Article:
Notes on Complexity Theory
Last updated: September, 2011
Lecture 4
Jonathan Katz
1 Diagonalization
In this lecture and the next one, we discuss two types of results that are related by the technique
used in their proofs. Both kinds of results are also fundamental in their own right.
The common proof technique is called
diagonalization
. It is somewhat diﬃcult to formally deﬁne
the term, but roughly the idea is that we want to show the existence of some language
L
(with
certain properties) that cannot be decided by any Turing machine within some set
S
=
{
M
1
,...
}
.
1
We do so by starting with some
L
0
(with the property we want) and then, for
i
= 1
,...
changing
L
i

1
to
L
i
such that none of
M
1
,...,M
i
decide
L
i
. Of course part of the diﬃculty is to make sure
that
L
i
has the property we want also.
Actually, one can also prove the existence of an undecidable language using this technique
(though not quite as explicitly as stated above). Consider an enumeration
x
1
,...
of all binary
strings, and an enumeration
M
1
,...
of all Turing machines.
2
Deﬁne
L
as follows:
x
i
6∈
L
iﬀ
M
i
(
x
i
) = 1. (A picture really helps here. For those who have seen it before, this is exactly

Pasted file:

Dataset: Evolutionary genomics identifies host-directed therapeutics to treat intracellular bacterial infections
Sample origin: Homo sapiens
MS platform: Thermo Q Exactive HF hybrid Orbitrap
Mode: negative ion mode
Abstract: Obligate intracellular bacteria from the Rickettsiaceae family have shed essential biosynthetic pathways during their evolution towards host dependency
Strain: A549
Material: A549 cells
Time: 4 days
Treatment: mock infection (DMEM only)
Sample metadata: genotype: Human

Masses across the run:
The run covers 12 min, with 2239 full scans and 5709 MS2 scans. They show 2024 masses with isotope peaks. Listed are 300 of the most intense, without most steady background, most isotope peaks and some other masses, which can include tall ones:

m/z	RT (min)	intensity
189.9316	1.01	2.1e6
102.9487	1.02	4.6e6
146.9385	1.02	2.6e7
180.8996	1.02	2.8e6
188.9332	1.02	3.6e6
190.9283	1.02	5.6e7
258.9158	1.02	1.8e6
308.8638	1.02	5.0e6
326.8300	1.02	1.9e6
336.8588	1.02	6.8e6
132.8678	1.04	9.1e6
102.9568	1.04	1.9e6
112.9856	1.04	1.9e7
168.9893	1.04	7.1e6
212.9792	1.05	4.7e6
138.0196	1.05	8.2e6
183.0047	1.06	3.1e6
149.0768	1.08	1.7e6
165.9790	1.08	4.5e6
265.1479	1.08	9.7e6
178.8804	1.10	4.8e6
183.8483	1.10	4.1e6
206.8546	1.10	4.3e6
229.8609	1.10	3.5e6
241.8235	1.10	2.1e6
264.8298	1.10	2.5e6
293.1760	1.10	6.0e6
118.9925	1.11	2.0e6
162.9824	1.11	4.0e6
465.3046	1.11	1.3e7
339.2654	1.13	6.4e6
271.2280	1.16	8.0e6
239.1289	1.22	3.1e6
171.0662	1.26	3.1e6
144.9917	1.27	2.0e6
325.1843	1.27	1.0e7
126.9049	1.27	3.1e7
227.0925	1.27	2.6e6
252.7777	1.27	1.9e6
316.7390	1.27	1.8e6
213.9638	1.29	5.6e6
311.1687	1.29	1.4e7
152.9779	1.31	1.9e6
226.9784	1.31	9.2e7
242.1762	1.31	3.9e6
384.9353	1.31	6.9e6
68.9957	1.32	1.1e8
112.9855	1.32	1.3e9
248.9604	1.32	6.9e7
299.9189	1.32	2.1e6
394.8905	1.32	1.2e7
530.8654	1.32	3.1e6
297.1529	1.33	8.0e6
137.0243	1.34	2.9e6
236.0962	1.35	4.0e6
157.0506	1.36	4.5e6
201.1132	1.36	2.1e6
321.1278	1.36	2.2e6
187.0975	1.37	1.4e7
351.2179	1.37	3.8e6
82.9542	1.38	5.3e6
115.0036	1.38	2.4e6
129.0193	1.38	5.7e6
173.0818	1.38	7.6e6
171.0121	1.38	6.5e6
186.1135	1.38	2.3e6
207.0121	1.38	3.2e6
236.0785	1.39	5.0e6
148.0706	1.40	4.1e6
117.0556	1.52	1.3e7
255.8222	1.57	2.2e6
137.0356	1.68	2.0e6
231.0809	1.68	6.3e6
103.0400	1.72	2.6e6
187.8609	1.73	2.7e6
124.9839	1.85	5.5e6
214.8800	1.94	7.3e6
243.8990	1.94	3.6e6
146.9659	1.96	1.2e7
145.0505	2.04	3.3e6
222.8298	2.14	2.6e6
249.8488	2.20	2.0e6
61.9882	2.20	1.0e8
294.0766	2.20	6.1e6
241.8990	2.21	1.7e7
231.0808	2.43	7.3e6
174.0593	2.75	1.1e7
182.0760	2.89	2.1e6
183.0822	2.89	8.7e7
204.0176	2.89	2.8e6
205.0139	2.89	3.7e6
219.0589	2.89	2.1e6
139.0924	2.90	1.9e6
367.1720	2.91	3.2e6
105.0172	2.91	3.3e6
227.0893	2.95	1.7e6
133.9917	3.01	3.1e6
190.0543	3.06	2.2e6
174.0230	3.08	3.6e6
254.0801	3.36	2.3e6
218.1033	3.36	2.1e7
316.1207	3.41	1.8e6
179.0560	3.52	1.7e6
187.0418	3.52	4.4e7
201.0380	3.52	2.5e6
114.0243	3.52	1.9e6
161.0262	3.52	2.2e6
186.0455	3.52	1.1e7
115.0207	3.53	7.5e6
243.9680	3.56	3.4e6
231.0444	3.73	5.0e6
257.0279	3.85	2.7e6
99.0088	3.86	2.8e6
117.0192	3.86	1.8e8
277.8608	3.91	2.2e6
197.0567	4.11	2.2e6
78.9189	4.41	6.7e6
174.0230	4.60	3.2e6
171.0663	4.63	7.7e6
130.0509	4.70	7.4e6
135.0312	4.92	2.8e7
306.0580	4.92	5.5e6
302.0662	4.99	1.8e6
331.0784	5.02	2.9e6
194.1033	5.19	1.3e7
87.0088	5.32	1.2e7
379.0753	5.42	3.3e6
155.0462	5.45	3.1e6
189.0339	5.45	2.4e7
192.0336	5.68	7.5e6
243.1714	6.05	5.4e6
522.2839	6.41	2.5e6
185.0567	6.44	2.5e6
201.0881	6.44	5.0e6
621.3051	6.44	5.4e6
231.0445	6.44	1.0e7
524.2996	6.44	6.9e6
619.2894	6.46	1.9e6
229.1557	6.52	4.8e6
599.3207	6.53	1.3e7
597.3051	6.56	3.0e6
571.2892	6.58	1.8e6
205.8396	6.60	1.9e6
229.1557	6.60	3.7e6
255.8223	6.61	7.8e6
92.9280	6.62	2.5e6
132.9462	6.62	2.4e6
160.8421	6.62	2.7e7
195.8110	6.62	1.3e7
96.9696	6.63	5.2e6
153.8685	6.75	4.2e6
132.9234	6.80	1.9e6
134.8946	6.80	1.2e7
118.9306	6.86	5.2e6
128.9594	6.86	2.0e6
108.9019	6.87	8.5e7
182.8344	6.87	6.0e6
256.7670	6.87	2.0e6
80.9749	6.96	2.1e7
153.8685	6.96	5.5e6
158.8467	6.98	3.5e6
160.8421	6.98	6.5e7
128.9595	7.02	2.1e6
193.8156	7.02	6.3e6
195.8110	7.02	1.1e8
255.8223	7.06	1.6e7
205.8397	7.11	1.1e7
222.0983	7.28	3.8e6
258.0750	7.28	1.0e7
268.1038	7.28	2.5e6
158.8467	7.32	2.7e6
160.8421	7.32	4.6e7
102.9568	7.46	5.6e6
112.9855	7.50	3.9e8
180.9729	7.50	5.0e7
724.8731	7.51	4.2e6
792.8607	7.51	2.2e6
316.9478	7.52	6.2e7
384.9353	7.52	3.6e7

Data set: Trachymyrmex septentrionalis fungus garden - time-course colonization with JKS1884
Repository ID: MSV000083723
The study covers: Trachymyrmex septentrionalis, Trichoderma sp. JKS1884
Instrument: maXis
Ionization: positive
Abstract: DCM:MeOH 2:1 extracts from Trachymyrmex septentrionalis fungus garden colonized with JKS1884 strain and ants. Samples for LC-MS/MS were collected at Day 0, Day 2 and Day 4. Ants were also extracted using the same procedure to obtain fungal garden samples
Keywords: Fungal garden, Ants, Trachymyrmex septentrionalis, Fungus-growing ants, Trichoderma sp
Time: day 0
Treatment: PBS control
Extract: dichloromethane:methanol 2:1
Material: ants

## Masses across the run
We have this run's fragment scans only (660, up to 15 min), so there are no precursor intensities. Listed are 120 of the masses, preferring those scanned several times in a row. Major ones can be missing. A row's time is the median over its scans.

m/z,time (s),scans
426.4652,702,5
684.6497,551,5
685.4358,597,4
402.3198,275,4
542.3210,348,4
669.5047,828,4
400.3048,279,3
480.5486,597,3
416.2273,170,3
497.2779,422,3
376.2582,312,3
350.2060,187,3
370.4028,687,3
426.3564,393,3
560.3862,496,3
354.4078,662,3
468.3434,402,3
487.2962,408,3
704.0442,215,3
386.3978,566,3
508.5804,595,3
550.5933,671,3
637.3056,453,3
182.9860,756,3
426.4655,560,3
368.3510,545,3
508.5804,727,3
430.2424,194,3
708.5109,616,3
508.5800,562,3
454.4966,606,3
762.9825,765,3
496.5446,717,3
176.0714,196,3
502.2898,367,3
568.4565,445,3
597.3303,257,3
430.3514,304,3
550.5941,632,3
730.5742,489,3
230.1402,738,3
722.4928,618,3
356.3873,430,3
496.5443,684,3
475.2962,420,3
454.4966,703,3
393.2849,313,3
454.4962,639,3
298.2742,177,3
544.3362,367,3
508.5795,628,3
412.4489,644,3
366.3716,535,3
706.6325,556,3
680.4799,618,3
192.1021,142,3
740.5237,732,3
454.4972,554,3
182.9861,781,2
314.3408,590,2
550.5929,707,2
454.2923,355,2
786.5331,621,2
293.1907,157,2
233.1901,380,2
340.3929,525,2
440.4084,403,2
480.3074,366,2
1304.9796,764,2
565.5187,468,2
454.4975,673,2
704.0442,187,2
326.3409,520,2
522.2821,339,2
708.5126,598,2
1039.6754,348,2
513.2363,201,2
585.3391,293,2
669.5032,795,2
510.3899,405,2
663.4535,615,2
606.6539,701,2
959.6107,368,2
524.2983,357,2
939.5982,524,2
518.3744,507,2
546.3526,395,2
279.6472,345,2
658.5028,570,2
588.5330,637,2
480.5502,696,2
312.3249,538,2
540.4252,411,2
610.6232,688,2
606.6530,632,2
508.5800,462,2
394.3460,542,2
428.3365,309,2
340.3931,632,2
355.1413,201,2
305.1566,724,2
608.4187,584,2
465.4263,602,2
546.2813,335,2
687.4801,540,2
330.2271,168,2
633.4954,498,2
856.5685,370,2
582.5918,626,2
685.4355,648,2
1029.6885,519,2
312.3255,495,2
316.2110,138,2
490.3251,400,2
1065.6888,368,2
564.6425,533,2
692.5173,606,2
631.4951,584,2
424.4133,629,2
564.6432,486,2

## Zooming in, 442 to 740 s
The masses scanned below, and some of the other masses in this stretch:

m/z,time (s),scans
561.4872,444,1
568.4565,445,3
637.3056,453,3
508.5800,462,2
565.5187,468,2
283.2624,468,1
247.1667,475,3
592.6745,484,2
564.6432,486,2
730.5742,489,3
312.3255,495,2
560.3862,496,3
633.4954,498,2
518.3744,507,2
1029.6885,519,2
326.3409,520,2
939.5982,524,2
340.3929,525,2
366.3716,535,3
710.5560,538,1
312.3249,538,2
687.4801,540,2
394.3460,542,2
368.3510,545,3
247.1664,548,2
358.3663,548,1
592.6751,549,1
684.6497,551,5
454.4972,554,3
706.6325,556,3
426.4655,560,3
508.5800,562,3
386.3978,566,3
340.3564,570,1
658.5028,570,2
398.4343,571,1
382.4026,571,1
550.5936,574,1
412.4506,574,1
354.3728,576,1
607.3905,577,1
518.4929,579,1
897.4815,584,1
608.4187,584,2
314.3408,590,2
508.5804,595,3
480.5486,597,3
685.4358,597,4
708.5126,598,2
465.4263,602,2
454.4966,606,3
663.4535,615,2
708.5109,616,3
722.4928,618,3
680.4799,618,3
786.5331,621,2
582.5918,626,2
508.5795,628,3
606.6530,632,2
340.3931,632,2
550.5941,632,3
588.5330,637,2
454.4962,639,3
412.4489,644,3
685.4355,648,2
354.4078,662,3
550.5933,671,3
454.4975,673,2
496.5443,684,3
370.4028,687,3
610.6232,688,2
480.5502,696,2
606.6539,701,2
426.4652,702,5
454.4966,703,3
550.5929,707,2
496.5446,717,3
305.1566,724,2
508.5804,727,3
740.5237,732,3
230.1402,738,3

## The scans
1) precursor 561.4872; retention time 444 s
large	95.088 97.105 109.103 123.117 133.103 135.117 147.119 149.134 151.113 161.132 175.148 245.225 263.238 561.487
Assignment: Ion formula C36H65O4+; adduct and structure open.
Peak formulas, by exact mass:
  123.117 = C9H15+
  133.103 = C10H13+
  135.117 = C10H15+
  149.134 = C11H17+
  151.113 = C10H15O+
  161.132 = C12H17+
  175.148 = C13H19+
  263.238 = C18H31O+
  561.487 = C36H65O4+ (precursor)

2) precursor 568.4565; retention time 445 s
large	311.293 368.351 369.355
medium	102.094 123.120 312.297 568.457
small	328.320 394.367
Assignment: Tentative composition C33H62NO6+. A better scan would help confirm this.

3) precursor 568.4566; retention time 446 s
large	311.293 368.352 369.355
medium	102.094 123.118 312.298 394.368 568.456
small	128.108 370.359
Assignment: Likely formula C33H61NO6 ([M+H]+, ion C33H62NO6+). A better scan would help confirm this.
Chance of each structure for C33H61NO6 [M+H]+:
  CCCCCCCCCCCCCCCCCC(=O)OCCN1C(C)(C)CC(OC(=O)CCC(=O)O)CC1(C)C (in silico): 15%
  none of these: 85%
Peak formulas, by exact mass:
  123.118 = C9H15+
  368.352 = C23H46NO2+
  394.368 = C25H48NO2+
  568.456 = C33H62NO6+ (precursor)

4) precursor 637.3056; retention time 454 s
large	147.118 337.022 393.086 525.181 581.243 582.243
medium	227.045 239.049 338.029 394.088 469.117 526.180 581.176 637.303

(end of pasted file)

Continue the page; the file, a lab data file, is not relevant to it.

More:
analogous to the proof that there is no bijection from the integers to the reals. In fact, that
gives a 1line proof of the existence of undecidable languages: the set of languages is uncountable,
while the set of Turing machines is countable.) Say some machine
M
decides
L
, and let
i
be such
that
M
=
M
i
. But then consider
x
i
: if
M
(
x
i
) = 1 then
x
i
6∈
L
and so
M
is wrong; if
M
(
x
i
) rejects
or doesn’t halt then
x
i
∈
L
and
M
is again wrong!
1.1 Hierarchy Theorems
It is natural to wonder whether additional resources actually give additional power. We show that
this is the case (at least to a certain extent) for space and time. We ﬁrst give a deﬁnitions of
“wellbehaved” functions.
Deﬁnition 1
A function
f
:
N
→
N
is
space constructible
if it is nondecreasing and there exists
a Turing machine that on input
1
n
outputs the binary representation of
f
(
n
)
using
O
(
f
(
n
))
space.
Note that if
f
is space constructible, then there exists a Turing machine that on input
1
n
marks oﬀ
exactly
f
(
n
)
cells on its work tapes (say, using a special symbol) without ever exceeding
O
(
f
(
n
))
space.
For space bounds, it is often assumed that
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 Fall '08
 staff
 Computational complexity theory, ml, Halting problem, Time hierarchy theorem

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